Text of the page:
More than 1,000 leadership, learning, and talent development professionals responded to The Ken Blanchard Companies’ annual L&D survey, with roles ranging from facilitators and administrators to the C-Suite. Coming from both large and small companies, they painted a picture of an industry in turmoil and transition.
Here’s what we learned.
COVID Drives a Digital Transformation
The most pressing issue for respondents was creating learning solutions that would still work given the constraints of the pandemic. Embracing remote training methodologies was their solution.
Some 85% of respondents converted face-to-face training to virtual and digital formats. While they pivoted quickly, the final product often fell short of their goals. More than 51% of respondents said their converted offerings were less effective than face-to-face versions.
The biggest areas for improvement? Respondents wanted more learner engagement (19%), more social interaction (15%), and more learning touch points over time (14%).
But incorporating these features into learning solutions—making them more interactive and engaging—will be difficult. About a third of respondents don’t believe they have what’s needed to meet their organisation’s expectations in 2021.
One respondent summed it up by saying, “I have a very young, inexperienced team and a shoestring budget.”
Reimagining Face-to-Face Training
The delivery of face-to-face workshops (the most used modality in the L&D space) plummeted in 2020. Before COVID, respondents estimated that 63% of their delivery was in-person instructor-led training (ILT). Compare that to the last ten months, when only 9% of training was delivered in this way.
The abrupt halt to face-to-face training gave respondents an opportunity to reconsider how it should be used best once the pandemic ends.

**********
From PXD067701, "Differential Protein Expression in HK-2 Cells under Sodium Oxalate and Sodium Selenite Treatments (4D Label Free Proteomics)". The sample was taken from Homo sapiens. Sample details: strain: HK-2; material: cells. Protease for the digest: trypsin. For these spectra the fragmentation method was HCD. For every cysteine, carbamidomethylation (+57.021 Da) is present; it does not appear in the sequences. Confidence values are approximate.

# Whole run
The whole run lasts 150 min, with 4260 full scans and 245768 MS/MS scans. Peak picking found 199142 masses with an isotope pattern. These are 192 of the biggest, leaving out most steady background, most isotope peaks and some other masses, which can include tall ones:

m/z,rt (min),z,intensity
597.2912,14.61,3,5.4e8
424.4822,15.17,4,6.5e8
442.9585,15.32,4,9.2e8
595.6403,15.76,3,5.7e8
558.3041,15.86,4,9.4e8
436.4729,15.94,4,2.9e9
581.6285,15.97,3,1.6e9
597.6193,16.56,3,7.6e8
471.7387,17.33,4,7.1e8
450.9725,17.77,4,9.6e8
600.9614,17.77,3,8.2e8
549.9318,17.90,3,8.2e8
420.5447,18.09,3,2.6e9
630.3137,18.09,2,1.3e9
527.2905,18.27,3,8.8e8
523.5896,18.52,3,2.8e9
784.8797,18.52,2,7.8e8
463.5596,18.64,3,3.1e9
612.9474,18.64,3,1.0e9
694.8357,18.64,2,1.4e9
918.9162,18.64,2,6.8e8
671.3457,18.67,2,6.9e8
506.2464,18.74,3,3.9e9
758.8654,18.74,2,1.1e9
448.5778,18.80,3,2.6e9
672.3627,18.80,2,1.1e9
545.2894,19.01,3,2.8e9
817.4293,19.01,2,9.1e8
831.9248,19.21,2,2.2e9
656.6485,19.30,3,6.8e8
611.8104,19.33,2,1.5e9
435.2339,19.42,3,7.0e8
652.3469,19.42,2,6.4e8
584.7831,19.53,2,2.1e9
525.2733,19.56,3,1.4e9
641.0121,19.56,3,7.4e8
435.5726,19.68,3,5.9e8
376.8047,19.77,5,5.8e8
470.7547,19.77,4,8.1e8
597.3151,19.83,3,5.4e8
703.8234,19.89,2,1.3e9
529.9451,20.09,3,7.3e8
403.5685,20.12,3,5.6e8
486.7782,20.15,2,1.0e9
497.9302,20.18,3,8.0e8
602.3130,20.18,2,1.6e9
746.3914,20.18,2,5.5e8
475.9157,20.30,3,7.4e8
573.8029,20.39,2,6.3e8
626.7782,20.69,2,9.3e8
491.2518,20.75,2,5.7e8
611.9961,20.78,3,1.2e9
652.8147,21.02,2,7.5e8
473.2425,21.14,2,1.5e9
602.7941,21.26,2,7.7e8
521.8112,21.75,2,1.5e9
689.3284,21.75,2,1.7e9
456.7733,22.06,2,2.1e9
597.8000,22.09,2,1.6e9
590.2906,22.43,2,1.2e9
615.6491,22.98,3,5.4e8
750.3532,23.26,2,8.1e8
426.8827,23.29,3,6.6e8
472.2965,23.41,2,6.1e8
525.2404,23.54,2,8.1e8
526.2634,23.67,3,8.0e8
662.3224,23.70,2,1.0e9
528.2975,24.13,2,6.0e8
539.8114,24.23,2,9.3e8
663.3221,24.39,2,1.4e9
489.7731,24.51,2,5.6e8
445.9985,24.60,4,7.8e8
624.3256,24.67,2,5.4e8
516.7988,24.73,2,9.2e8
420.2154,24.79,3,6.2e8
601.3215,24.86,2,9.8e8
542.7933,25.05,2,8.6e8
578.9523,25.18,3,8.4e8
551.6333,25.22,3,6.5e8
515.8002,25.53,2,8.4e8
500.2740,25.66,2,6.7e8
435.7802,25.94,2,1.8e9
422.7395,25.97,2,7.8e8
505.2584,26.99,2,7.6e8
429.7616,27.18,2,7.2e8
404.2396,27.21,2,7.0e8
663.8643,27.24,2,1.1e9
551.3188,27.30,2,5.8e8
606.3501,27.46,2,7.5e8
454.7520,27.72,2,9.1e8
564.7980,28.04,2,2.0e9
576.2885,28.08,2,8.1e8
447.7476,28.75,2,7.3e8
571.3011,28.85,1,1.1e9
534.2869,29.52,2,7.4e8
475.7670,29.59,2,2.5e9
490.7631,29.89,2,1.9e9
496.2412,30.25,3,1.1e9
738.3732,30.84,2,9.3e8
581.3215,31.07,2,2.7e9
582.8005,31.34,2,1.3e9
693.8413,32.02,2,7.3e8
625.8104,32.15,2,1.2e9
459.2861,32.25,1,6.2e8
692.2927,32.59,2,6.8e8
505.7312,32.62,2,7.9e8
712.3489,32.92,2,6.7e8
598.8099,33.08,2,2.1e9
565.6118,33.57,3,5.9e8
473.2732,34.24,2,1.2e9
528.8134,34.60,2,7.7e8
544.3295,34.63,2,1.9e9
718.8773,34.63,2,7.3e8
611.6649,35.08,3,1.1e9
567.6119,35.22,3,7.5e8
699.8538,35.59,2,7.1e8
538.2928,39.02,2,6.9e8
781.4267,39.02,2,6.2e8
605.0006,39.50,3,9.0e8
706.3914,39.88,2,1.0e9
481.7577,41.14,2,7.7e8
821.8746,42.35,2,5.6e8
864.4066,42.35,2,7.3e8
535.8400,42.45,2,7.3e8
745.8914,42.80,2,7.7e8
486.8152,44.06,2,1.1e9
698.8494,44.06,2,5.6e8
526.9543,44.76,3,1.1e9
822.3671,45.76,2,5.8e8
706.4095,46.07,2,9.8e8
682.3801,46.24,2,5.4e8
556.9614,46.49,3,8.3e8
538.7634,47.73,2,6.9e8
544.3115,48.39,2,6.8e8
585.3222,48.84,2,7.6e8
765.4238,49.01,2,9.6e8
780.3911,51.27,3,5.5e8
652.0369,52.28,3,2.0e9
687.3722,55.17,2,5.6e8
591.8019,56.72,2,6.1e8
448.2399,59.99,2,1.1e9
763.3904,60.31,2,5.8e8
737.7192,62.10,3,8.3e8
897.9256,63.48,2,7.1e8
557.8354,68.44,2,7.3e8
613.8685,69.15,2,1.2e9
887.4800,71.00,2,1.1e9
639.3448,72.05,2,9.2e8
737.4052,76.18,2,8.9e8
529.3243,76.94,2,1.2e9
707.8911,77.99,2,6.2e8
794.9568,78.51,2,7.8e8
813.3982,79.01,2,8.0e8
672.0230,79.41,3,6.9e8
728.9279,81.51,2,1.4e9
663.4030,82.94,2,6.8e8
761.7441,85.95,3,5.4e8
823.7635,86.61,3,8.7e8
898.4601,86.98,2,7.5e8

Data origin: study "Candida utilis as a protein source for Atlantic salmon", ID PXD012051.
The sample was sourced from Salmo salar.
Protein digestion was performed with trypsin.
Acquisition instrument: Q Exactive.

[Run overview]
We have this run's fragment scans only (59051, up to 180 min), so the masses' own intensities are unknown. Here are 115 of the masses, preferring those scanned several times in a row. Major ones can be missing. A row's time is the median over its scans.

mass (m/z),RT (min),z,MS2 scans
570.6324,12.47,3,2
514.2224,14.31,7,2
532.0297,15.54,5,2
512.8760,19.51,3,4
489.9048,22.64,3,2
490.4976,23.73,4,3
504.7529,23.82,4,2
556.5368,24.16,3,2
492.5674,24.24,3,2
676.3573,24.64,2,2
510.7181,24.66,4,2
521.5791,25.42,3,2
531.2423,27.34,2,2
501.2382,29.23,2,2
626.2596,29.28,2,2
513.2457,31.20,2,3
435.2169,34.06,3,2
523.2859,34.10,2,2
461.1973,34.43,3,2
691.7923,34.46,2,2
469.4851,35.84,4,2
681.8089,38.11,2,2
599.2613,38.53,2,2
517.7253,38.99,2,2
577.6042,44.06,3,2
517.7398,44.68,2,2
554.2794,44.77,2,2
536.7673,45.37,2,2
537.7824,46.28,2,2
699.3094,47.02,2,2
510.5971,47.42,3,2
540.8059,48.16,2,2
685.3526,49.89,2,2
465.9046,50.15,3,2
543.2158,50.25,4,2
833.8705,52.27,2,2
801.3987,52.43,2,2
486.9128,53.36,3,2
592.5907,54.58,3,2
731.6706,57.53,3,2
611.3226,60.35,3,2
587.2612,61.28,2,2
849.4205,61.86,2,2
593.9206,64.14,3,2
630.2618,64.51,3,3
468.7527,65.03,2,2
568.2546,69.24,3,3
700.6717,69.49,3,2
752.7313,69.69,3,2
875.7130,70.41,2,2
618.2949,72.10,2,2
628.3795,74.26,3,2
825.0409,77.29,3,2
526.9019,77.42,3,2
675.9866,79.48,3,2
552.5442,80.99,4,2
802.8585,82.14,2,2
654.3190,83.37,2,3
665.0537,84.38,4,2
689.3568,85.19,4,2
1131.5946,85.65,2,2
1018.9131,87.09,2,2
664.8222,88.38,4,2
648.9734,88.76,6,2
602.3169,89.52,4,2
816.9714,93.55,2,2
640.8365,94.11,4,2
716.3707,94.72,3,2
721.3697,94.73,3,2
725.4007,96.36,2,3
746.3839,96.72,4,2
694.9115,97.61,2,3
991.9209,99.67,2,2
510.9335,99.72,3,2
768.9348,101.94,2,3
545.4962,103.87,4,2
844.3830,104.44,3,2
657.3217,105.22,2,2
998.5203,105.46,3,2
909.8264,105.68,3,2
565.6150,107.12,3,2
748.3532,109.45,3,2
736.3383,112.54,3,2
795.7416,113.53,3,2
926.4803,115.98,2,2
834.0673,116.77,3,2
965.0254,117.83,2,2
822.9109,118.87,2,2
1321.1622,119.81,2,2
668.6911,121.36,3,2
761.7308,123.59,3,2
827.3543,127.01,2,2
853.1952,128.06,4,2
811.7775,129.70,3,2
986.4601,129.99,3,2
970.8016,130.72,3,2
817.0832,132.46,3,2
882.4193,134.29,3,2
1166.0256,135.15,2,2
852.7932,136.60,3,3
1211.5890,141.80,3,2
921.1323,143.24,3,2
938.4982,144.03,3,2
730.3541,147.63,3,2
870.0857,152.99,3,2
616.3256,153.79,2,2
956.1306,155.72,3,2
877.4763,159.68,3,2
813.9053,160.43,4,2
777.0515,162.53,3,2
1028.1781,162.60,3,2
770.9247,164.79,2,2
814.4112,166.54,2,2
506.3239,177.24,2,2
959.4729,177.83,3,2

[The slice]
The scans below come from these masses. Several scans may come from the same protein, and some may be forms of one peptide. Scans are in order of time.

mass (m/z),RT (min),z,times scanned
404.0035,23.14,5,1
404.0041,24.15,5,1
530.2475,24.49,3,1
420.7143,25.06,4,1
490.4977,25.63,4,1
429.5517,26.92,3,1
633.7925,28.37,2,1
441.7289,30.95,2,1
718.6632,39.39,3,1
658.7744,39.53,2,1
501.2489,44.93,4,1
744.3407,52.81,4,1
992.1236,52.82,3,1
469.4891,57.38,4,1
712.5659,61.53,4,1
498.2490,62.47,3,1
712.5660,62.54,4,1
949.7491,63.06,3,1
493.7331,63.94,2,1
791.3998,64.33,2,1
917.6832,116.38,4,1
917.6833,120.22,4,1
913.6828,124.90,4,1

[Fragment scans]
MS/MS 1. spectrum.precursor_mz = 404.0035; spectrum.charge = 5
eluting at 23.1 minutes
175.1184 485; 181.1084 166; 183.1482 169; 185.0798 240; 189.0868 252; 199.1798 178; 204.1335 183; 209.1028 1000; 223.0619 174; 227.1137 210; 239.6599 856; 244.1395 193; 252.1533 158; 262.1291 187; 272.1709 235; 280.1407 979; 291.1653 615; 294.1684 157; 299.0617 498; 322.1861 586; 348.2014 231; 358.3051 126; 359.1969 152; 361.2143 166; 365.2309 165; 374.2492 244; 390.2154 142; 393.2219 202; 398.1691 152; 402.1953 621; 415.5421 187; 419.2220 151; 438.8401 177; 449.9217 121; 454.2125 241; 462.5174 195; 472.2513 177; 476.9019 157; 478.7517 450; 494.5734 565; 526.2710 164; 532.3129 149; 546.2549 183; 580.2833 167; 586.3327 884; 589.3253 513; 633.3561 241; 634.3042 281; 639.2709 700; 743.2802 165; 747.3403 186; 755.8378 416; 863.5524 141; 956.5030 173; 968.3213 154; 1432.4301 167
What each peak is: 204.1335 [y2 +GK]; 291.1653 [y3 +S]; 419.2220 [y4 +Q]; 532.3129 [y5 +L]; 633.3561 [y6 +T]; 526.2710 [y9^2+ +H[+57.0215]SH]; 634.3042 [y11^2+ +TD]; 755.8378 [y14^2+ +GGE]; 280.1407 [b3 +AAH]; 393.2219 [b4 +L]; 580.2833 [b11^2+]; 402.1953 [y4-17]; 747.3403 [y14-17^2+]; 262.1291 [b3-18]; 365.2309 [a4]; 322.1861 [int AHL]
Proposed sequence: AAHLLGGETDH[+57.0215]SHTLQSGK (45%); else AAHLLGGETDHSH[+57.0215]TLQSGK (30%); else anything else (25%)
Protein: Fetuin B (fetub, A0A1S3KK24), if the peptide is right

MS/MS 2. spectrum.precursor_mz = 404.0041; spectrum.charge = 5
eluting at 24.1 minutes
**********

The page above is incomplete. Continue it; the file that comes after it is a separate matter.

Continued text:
Some 56% of respondents said that the physical classroom will still have a role, but as a part of a blended experience. About a quarter (24%) will use classroom training just for high impact events. A minority (17%) think classroom training will continue to be the gold standard and preferred delivery mode.
A deeper dive into the survey data shows that most respondents expect blended solutions to be split between in-person training, virtual training, and a combination of self-paced learning, coaching, and mentoring.
COVID may have turned the L&D world upside down, but a richer workshop experience for learners may be an unexpected benefit.
Challenges and Priorities
The speed with which L&D professionals have pivoted is to be applauded—although it has revealed some shortcomings that need to be addressed.
One-third of respondents said their team lacked the skills and capacity to meet expectations in the coming year. Virtual facilitation, instructional design, and using e-learning development tools were the most frequently cited skill gaps. This concern reflects a hard reality: L&D teams are in unfamiliar territory.
One respondent described the task as a “significant reimagination of our role and which programmes we can support, since everything must transition to virtual.” L&D professionals face the challenge of improving their skills while still meeting expectations.
When asked their most important training topics for 2021, respondents mentioned team building, coaching, leading teams, communication, and leading virtually. Better collaboration is the underlying theme. Given the stresses the pandemic has placed on us, that is to be expected.
So what does all this mean?
Winston Churchill famously said, “Never let a good crisis go to waste.” While the COVID pandemic is better described as a tragedy, it also is an opportunity for L&D professionals to reimagine the use of the classroom, experiment with delivering training in new ways, and address emerging skill and motivation gaps.
It’s a daunting challenge for today’s L&D professionals—but one that promises a brighter future for our organisations.